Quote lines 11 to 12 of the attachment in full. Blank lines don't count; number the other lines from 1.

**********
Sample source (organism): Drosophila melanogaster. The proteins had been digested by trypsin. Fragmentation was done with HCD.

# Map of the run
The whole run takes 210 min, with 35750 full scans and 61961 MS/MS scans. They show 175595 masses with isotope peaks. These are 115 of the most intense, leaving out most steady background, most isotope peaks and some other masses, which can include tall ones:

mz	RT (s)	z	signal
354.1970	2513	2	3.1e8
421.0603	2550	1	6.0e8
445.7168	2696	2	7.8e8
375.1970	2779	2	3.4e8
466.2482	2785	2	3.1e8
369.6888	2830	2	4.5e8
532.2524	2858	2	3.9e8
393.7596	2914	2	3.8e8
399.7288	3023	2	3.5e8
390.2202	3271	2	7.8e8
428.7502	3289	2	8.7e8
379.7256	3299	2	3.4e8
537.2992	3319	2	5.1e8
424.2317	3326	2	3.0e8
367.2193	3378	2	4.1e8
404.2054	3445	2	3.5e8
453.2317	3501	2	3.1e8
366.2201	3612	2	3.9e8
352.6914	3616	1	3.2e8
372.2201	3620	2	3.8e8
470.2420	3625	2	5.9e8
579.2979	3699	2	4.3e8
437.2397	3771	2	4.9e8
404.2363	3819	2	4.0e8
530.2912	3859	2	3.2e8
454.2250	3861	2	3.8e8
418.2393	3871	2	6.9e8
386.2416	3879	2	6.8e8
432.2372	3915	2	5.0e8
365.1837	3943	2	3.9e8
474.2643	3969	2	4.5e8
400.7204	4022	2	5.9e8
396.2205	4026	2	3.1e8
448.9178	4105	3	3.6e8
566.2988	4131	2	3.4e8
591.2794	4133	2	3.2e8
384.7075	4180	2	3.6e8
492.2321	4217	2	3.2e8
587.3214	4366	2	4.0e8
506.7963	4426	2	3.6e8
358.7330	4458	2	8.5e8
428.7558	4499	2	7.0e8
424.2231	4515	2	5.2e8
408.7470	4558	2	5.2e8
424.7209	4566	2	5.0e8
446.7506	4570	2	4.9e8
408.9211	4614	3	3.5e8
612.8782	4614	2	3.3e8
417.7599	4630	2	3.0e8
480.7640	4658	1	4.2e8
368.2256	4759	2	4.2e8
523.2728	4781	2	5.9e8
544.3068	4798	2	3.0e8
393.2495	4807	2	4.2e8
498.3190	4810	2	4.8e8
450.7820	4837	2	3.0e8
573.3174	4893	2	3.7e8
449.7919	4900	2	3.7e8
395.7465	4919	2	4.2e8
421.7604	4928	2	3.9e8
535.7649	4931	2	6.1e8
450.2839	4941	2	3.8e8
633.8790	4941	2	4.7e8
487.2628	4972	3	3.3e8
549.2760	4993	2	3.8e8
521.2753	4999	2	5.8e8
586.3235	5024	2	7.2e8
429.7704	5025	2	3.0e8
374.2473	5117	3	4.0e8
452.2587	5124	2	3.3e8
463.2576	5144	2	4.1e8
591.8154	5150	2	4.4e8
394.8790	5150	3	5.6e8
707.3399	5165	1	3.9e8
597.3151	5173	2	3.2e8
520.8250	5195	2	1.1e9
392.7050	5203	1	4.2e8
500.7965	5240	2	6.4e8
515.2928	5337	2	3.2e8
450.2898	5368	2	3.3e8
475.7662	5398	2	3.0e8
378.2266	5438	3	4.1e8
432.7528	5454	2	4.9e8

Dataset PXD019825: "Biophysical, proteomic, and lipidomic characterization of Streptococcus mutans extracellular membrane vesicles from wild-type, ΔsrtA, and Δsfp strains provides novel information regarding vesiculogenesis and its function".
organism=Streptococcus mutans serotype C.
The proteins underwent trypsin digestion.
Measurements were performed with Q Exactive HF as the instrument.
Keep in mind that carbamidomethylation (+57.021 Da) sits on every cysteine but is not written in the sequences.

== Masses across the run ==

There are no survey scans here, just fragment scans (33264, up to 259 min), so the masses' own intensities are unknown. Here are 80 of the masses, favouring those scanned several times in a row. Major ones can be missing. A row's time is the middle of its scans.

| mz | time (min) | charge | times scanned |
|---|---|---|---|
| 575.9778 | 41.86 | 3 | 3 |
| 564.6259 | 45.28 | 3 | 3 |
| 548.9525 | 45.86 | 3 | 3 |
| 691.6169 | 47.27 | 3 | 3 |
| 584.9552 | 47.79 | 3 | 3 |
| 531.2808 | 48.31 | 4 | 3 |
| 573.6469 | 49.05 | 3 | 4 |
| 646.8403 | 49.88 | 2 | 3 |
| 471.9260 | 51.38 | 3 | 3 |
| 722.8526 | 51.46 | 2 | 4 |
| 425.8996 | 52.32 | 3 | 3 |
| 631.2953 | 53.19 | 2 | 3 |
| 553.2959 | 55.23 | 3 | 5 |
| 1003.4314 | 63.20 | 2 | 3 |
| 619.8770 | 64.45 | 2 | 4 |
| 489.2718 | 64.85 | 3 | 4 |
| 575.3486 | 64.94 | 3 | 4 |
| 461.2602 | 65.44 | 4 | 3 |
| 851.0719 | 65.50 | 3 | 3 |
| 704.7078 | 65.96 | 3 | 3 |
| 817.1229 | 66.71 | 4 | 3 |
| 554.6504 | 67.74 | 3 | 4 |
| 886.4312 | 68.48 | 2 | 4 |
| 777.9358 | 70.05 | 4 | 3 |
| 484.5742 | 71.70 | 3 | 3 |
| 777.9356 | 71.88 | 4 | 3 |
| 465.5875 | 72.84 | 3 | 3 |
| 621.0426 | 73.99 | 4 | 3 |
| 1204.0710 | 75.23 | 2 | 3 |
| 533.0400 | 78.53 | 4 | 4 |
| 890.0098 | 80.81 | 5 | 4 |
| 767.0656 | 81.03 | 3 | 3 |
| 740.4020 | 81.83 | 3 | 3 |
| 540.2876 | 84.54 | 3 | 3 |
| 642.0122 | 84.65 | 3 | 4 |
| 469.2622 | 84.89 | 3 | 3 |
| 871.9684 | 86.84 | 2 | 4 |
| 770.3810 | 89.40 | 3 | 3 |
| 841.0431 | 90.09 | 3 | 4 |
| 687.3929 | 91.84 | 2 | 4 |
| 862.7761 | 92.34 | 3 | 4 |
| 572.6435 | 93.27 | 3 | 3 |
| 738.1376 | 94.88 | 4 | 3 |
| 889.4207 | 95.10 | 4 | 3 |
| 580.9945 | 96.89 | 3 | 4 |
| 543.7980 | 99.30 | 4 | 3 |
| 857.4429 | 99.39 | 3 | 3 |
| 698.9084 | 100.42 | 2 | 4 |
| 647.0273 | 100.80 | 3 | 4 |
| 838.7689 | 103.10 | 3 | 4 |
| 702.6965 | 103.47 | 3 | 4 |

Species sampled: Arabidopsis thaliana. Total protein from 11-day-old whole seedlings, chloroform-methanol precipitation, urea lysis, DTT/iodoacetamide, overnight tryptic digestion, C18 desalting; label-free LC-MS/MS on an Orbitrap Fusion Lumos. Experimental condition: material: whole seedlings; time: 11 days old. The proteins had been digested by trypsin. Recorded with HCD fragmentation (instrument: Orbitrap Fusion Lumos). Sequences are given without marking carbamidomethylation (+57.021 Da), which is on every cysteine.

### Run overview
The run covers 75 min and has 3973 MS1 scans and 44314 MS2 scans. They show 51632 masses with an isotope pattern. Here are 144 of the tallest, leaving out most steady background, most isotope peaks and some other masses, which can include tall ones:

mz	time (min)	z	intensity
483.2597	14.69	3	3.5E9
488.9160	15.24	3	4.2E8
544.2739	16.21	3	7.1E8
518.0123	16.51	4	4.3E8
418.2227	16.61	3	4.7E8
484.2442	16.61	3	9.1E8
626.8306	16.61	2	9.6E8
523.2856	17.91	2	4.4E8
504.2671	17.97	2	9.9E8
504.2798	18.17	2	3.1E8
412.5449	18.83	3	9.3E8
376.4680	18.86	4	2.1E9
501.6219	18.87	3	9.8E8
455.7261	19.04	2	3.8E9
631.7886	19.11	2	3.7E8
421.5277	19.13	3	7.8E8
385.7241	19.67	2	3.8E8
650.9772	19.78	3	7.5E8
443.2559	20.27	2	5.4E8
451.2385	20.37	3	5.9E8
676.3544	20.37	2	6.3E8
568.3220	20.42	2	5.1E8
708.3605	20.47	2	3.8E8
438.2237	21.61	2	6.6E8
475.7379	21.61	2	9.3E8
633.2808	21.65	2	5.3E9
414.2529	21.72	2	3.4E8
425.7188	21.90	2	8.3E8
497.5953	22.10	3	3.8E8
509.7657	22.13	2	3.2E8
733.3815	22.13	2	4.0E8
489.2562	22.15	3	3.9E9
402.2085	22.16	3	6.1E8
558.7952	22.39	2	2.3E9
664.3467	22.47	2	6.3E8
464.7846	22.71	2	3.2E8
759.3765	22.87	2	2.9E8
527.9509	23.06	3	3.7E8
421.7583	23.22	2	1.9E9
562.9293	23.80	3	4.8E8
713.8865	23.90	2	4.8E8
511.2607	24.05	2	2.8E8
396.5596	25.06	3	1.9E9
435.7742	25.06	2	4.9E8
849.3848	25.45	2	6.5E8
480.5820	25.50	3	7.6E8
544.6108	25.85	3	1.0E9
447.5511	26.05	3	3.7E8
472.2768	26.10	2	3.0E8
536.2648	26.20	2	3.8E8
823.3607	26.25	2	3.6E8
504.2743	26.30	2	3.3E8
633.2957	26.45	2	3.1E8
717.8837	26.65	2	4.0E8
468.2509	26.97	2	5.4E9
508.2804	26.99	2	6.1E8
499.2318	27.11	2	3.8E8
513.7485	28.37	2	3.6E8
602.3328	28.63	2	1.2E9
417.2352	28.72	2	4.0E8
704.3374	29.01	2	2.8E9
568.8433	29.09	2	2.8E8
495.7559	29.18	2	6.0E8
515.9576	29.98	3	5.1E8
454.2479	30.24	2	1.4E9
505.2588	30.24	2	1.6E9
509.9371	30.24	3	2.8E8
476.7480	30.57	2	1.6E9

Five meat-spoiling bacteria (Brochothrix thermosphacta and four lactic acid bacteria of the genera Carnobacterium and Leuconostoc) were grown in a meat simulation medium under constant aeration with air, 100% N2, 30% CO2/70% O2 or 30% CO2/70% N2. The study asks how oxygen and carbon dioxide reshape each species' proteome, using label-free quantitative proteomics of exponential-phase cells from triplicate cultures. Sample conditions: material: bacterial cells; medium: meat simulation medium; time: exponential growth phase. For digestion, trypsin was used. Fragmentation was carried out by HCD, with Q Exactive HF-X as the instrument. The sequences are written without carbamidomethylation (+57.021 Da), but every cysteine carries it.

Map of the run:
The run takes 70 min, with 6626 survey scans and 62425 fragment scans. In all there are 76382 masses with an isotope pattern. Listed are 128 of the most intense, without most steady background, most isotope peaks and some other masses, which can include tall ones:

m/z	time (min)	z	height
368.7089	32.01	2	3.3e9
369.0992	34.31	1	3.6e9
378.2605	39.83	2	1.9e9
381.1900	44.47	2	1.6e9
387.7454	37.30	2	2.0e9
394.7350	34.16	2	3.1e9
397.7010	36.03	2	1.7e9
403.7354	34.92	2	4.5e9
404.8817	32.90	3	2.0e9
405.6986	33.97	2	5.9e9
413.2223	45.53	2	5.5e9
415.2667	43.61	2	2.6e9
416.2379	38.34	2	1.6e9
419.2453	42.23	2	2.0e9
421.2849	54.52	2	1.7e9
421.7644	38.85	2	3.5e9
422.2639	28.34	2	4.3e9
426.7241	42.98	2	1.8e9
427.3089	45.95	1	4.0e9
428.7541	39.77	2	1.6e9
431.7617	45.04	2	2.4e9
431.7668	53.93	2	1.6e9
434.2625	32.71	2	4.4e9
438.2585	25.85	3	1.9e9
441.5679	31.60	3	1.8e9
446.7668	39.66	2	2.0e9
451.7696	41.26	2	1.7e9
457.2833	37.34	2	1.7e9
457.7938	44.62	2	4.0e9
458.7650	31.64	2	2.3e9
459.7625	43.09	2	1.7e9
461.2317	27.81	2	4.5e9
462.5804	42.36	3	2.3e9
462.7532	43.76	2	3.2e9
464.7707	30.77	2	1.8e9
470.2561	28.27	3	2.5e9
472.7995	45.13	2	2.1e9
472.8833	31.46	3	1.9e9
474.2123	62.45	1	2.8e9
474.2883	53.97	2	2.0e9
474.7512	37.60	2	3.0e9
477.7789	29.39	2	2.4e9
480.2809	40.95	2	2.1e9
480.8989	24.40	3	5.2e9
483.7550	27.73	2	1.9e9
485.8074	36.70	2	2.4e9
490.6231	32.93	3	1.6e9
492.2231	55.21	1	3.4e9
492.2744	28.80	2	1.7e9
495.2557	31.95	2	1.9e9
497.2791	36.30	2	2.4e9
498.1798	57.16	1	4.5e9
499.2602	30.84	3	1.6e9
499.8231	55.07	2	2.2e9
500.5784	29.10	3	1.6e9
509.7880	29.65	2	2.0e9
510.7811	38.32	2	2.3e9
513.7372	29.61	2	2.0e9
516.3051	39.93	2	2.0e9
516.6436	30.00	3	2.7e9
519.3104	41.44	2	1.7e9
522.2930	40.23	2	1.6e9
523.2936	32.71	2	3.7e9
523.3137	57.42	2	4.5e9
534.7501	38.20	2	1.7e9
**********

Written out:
532.2524	2858	2	3.9e8
393.7596	2914	2	3.8e8